From Story to Screen: Walden Students Dig into Digital Learning Day
In the book “Katie’s Picture Show,” by James Mayhew, a little girl finds she can place herself inside famous paintings at an art gallery. After hearing the story, Tammy Adams’ students at the Walden Learning Center learned how to use a computer program to bring a painting from the story to life. The activity was part of Digital Learning Day, a nationwide event that shines a light on the use of technology in the classroom.
Teaching Assistant Pam Doran, who specializes in Education Technology, first read a portion of the book out loud, using a SMART Board. Then, at a point in the story where Katie is about to jump into another painting, she announced, “OK, now you will all have a chance to jump into this painting, by creating it on your computer screens.”
Using the ArtZone app from the National Gallery of Art, the students were tasked with creating scenes that were similar to the Henri Rousseau painting, “Tropical Storm with a Tiger,” which Katie was about to enter. The students quickly immersed themselves in the on-screen art app; in no time at all, screens around the room were filled with tropical scenery.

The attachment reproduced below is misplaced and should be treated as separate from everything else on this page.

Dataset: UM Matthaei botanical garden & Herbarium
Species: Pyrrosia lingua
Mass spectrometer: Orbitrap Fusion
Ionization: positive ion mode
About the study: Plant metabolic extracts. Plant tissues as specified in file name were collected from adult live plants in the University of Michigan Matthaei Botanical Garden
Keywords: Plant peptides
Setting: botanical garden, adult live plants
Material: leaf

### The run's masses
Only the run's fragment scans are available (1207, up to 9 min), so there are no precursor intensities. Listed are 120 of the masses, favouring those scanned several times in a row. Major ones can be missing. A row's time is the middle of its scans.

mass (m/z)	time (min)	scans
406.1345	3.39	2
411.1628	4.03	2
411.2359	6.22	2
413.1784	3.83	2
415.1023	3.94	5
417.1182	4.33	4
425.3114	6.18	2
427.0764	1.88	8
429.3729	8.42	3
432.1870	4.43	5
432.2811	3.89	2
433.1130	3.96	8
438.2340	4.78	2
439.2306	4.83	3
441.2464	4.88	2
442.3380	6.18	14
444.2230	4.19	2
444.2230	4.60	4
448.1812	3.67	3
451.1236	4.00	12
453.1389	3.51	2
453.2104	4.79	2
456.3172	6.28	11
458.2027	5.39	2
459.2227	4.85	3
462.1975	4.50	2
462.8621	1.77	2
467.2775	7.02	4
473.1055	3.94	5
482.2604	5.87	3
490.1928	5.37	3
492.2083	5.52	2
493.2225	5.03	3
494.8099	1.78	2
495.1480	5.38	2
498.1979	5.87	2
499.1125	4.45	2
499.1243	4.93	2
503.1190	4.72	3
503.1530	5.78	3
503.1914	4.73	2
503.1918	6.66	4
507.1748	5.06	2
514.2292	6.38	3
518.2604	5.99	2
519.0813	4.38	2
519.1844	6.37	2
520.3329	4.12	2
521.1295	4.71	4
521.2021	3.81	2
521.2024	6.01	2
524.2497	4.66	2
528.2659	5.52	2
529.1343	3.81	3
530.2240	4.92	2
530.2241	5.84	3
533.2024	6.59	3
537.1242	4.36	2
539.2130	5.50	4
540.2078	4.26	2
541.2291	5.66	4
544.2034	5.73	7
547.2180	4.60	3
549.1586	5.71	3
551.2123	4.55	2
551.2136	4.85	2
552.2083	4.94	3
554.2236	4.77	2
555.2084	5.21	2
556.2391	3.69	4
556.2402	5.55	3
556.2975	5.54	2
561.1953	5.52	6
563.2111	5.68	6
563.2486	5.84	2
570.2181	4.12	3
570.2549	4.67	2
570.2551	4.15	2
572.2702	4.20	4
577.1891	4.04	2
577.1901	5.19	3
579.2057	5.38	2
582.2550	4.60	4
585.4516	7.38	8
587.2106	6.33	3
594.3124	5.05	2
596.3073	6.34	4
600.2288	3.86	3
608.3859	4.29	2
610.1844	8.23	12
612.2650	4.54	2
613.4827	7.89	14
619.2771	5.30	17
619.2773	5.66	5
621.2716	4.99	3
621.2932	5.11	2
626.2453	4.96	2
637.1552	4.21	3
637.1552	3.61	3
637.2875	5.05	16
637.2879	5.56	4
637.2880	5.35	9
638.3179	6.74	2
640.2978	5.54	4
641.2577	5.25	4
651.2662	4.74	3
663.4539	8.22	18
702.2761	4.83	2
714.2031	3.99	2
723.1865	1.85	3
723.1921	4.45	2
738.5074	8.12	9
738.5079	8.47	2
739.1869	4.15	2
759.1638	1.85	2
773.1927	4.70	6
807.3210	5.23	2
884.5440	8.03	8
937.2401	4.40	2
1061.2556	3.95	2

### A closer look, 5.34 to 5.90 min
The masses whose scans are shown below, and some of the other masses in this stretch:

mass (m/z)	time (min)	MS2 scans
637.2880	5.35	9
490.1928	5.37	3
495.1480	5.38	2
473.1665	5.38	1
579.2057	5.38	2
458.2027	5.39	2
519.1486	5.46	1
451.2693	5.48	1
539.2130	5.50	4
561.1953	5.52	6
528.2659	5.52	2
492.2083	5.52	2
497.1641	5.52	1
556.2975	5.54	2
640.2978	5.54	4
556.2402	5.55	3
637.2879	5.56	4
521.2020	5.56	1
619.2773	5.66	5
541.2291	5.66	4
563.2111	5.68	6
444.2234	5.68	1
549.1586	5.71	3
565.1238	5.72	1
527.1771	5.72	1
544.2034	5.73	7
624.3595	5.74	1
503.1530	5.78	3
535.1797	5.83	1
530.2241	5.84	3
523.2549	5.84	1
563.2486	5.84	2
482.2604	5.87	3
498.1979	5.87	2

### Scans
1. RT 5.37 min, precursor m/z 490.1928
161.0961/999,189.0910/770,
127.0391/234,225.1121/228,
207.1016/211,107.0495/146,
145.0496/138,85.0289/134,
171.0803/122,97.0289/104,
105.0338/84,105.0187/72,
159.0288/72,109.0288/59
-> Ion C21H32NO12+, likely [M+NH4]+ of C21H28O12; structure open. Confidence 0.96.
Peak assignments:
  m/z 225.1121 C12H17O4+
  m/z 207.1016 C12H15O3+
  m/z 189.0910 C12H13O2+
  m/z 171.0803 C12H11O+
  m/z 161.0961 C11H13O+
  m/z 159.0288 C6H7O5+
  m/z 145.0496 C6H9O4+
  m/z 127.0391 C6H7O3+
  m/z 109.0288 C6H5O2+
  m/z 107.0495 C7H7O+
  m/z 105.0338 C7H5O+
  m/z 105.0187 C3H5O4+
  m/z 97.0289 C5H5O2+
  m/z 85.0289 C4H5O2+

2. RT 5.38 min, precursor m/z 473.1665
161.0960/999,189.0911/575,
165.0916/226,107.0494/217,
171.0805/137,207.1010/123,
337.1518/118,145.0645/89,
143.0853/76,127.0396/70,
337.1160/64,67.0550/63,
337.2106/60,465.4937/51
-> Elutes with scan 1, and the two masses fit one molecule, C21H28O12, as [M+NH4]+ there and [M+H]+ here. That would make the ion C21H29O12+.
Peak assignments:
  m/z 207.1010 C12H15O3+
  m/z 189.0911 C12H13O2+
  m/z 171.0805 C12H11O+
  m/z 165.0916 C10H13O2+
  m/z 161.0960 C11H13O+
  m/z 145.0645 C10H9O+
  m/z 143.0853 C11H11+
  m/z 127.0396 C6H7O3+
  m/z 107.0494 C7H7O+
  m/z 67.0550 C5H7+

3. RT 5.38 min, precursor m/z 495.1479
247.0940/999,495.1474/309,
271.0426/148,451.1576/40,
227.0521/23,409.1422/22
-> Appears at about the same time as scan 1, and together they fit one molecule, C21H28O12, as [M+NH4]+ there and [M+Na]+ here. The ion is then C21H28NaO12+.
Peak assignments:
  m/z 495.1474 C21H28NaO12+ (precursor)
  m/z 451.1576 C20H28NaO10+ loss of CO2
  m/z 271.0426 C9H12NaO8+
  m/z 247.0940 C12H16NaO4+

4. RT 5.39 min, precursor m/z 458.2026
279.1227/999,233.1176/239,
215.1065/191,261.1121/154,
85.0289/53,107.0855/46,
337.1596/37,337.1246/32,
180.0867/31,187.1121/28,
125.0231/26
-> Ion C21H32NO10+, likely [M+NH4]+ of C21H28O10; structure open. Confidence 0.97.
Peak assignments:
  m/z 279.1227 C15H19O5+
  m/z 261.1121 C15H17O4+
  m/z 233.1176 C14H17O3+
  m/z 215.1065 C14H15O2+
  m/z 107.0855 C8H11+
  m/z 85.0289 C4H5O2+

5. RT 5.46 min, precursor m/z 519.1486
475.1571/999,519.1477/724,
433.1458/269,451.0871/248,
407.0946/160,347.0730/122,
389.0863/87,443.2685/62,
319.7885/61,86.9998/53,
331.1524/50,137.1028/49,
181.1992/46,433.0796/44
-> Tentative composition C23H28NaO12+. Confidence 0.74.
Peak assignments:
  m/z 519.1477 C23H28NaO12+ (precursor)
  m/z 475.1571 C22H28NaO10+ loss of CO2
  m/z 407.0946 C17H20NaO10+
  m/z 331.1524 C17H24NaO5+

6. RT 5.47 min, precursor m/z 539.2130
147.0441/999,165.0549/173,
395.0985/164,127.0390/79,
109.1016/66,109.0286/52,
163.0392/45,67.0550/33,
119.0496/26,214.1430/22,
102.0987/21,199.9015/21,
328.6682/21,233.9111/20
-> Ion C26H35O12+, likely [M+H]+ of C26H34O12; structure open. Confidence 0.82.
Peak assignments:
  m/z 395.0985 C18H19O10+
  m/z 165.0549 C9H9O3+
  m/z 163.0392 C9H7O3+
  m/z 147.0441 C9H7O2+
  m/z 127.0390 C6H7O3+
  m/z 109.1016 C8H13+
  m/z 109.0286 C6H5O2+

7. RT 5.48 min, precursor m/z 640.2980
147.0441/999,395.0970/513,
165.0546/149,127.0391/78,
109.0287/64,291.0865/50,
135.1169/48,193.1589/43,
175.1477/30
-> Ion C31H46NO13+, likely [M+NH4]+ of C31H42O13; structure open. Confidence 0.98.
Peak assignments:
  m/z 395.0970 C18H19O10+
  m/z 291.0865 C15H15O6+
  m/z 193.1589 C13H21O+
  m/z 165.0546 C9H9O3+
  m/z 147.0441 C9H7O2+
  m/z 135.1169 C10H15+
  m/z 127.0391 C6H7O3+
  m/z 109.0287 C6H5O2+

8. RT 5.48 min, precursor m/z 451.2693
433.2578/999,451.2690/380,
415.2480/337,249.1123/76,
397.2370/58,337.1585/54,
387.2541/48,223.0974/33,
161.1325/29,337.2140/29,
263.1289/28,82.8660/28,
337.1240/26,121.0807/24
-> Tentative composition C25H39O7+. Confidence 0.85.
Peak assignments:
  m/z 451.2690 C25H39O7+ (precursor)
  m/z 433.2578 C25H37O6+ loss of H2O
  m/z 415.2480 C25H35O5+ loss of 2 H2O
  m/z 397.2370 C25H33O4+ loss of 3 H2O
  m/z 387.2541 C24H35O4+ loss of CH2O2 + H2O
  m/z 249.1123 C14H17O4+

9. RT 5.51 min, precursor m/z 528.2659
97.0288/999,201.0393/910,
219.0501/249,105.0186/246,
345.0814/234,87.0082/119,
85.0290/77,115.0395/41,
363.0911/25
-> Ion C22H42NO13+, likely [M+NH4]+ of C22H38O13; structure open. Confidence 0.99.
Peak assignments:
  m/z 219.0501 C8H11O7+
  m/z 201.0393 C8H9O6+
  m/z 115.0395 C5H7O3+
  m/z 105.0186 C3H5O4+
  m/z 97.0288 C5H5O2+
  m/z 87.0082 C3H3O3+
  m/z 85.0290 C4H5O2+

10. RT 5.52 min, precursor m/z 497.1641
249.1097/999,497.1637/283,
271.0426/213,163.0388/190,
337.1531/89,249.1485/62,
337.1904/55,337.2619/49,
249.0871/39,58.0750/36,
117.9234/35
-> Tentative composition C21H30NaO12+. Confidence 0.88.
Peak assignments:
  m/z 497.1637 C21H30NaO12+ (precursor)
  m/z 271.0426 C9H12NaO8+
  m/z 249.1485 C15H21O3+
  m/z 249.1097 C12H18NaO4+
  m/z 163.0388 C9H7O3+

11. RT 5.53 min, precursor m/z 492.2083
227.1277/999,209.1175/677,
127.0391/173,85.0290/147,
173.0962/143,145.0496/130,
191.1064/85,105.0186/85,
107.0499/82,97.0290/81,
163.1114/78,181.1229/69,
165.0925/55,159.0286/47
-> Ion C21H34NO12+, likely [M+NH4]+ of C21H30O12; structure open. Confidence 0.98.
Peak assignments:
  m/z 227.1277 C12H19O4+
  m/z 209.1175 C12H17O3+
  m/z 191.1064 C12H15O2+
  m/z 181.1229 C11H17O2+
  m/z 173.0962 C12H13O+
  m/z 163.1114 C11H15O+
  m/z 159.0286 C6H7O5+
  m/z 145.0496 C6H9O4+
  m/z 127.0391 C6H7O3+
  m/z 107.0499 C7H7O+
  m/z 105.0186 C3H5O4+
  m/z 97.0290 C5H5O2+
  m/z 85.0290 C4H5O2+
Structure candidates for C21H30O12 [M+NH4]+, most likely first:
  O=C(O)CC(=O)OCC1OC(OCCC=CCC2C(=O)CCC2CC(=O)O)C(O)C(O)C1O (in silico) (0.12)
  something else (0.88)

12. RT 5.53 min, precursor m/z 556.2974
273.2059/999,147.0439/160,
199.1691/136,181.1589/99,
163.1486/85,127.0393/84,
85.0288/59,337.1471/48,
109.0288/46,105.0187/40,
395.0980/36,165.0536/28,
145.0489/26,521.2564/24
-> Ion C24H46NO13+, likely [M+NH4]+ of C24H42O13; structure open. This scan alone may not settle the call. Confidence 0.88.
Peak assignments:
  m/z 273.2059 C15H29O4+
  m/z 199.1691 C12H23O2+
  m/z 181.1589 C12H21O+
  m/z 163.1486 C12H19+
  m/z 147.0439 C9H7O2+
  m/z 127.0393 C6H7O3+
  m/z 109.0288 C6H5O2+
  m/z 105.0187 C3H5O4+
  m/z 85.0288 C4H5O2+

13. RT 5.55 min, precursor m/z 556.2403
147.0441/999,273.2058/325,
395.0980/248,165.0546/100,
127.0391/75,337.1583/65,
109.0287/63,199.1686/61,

Diego Brace of Wappingers covered his screen with lush ferns and trees to replicate the painting. “I like filling up the picture with lots of animals,” he said. “It’s fun to make the painting on the computer.” Albert Sullivan of Peekskill said that he also enjoyed creating pictures on the screen. He selected images of colorful tropical plants, the moon and a tiger to fill in his “canvas.”
Created by the Alliance for Excellent Education, Digital Learning Day is a way for educators and students to highlight how technology can be used to enhance the learning process.
“This lesson combined aspects of digital art production, history and literacy,” said Doran. “We also talked about Katie’s facial expressions and what emotions they convey.”
During an upcoming class, the students will continue working on their digital projects, “hiding” an element from a different painting (specifically, a rolling hoop from Pierre-Auguste Renoir’s “Les Parapluies”) inside their own work of art, further bringing Mayhew’s picture book to life.